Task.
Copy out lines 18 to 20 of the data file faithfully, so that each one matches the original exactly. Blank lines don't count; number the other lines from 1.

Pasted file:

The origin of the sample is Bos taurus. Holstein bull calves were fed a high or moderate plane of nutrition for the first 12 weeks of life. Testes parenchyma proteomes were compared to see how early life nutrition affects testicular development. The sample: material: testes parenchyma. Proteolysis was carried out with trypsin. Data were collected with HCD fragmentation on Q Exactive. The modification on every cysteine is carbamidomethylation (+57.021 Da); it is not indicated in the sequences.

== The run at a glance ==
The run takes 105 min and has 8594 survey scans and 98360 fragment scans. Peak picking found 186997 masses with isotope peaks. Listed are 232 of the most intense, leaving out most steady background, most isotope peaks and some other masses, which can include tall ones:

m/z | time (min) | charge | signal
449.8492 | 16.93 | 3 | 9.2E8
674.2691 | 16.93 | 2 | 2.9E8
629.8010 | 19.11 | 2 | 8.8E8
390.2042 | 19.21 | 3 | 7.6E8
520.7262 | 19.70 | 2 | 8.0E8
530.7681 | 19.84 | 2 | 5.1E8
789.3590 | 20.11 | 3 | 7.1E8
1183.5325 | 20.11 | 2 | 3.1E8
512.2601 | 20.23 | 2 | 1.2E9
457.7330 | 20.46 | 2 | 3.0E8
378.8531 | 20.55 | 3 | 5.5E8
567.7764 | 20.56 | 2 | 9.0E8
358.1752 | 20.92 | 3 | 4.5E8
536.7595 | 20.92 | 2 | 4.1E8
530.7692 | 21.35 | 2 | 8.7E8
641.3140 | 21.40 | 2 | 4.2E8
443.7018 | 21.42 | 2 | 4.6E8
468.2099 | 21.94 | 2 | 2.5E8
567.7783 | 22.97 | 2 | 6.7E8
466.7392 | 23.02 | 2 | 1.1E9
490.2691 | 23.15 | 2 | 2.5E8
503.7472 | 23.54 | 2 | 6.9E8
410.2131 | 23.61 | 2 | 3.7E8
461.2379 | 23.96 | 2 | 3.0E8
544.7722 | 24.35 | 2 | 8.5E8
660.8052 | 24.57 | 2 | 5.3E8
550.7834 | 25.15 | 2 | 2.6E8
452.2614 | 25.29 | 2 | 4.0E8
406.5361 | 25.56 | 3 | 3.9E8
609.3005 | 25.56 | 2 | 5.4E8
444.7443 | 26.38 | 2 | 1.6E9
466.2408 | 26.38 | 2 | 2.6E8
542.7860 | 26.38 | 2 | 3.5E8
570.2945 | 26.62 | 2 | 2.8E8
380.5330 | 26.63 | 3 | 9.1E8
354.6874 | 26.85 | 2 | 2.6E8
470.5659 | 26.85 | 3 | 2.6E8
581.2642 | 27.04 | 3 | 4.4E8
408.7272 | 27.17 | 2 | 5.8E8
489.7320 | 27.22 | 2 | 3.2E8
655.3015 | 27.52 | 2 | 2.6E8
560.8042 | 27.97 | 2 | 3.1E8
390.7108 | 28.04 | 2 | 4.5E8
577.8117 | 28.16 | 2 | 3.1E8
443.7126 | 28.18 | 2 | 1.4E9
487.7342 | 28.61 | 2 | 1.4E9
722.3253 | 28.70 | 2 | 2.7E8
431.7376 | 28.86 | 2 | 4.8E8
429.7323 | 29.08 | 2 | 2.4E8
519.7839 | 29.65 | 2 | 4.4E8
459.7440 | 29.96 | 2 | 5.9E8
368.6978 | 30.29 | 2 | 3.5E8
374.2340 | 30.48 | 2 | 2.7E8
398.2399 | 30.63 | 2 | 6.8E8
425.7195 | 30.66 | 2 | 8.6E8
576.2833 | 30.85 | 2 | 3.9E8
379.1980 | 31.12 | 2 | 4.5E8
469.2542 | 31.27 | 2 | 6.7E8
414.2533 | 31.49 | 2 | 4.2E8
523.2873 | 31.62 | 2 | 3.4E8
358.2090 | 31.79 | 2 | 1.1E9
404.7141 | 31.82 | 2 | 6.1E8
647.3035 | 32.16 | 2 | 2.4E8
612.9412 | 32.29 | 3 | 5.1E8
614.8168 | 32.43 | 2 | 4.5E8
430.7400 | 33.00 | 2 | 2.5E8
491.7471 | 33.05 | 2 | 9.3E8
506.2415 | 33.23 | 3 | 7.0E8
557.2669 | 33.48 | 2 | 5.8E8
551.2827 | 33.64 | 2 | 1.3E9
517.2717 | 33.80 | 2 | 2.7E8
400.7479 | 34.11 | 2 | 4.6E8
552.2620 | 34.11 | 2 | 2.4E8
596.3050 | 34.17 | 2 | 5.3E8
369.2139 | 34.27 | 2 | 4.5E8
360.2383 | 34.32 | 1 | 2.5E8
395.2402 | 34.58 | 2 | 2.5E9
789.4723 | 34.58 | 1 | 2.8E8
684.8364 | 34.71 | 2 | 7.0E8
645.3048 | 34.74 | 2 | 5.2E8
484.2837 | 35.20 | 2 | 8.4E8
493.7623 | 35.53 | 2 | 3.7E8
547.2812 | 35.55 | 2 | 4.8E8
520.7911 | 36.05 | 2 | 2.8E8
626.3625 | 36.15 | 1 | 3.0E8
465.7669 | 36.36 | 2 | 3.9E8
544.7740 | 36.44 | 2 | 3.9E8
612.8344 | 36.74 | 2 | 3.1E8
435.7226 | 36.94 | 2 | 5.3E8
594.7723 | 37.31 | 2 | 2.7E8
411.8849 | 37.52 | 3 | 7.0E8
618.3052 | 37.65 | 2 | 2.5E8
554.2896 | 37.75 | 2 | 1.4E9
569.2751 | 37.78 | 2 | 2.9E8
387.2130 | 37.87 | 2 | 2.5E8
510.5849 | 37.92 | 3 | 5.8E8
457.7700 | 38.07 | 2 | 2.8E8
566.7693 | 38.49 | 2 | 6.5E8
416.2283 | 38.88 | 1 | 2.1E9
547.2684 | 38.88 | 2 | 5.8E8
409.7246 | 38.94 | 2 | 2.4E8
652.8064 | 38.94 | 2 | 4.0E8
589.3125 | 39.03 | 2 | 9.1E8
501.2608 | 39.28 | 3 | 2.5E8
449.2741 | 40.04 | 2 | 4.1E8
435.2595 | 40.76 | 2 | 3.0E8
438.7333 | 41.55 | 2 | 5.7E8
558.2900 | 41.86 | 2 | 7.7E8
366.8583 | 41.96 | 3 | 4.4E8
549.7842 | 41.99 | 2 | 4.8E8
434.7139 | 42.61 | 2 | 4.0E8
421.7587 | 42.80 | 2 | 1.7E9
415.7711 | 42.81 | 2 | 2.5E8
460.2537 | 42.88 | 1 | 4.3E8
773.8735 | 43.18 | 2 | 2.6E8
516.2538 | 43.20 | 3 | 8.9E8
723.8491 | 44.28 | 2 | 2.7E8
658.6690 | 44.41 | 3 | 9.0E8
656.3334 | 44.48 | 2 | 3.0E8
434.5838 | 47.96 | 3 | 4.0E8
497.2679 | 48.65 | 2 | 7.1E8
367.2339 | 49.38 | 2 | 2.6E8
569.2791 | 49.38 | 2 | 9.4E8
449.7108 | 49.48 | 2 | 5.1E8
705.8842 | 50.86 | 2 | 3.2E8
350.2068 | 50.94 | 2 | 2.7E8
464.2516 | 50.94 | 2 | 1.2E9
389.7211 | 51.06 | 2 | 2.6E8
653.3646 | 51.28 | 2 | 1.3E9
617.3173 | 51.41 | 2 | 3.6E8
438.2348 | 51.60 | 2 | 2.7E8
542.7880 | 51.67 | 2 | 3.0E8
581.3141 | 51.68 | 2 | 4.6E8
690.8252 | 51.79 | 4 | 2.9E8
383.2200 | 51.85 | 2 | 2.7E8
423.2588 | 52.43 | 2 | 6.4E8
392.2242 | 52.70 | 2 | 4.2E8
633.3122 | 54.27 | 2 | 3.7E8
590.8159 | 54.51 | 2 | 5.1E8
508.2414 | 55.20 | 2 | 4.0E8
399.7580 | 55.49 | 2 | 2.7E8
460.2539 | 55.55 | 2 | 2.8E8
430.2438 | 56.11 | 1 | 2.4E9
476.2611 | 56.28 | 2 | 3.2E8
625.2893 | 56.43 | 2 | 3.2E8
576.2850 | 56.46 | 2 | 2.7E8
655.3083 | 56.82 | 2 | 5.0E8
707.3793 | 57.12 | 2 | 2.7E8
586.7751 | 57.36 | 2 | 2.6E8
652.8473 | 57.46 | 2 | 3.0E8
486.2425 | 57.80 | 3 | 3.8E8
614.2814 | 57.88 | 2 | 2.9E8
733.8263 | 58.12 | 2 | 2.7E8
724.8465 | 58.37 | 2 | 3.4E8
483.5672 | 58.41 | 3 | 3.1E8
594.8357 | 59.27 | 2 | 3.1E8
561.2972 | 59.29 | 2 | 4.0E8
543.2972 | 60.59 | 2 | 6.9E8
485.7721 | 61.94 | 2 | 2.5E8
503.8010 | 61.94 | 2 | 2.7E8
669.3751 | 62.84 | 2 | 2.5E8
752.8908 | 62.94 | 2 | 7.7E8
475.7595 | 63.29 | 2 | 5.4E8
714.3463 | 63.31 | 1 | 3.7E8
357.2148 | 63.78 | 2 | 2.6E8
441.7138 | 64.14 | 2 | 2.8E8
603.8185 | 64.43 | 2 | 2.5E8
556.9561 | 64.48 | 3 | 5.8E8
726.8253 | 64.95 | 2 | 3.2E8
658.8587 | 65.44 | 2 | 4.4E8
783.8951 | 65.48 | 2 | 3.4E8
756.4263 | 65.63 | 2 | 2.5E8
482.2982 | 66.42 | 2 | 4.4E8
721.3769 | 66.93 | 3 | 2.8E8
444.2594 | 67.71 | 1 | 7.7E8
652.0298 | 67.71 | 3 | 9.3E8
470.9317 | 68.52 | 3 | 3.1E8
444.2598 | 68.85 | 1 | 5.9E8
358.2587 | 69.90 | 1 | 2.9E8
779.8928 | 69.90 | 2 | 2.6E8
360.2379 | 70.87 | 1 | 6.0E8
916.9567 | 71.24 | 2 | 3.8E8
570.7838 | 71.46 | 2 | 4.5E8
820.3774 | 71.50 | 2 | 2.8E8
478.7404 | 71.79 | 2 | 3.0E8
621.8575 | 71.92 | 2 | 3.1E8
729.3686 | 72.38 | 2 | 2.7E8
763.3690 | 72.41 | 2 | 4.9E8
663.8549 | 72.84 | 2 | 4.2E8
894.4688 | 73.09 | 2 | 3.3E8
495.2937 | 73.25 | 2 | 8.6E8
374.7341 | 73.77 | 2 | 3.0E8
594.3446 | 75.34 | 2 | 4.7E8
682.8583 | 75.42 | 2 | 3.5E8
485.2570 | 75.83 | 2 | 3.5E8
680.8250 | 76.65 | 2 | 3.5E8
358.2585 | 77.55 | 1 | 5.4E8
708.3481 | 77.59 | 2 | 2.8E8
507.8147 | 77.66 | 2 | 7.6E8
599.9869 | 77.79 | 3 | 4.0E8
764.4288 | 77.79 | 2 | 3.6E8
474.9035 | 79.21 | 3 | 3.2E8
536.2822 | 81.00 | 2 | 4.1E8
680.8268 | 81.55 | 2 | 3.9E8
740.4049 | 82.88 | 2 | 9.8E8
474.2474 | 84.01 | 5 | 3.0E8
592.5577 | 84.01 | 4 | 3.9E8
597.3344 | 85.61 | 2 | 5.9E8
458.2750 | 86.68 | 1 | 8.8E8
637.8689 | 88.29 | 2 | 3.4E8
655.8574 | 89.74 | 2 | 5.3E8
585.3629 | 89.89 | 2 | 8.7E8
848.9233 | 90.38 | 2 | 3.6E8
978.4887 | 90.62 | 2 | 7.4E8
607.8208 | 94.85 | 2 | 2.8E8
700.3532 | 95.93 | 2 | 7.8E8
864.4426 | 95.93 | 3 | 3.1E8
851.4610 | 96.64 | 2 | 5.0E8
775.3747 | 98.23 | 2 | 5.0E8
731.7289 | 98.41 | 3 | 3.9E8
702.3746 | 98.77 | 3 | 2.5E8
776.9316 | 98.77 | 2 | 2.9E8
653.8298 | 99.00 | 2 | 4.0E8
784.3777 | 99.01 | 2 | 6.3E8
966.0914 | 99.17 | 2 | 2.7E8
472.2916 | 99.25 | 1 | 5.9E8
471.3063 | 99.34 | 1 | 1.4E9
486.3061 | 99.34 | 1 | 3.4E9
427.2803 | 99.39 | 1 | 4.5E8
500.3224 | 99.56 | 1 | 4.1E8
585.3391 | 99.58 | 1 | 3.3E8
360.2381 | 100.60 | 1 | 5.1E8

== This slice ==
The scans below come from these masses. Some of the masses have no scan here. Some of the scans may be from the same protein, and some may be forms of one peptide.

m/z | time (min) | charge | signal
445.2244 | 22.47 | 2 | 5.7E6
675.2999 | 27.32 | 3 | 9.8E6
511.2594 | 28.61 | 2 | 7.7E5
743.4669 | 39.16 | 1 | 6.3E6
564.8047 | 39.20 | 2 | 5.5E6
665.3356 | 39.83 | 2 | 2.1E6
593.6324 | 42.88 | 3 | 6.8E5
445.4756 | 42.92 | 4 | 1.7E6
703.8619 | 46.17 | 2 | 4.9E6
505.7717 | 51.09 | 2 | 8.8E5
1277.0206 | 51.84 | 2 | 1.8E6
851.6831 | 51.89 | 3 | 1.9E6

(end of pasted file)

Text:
536.7595 | 20.92 | 2 | 4.1E8
530.7692 | 21.35 | 2 | 8.7E8
641.3140 | 21.40 | 2 | 4.2E8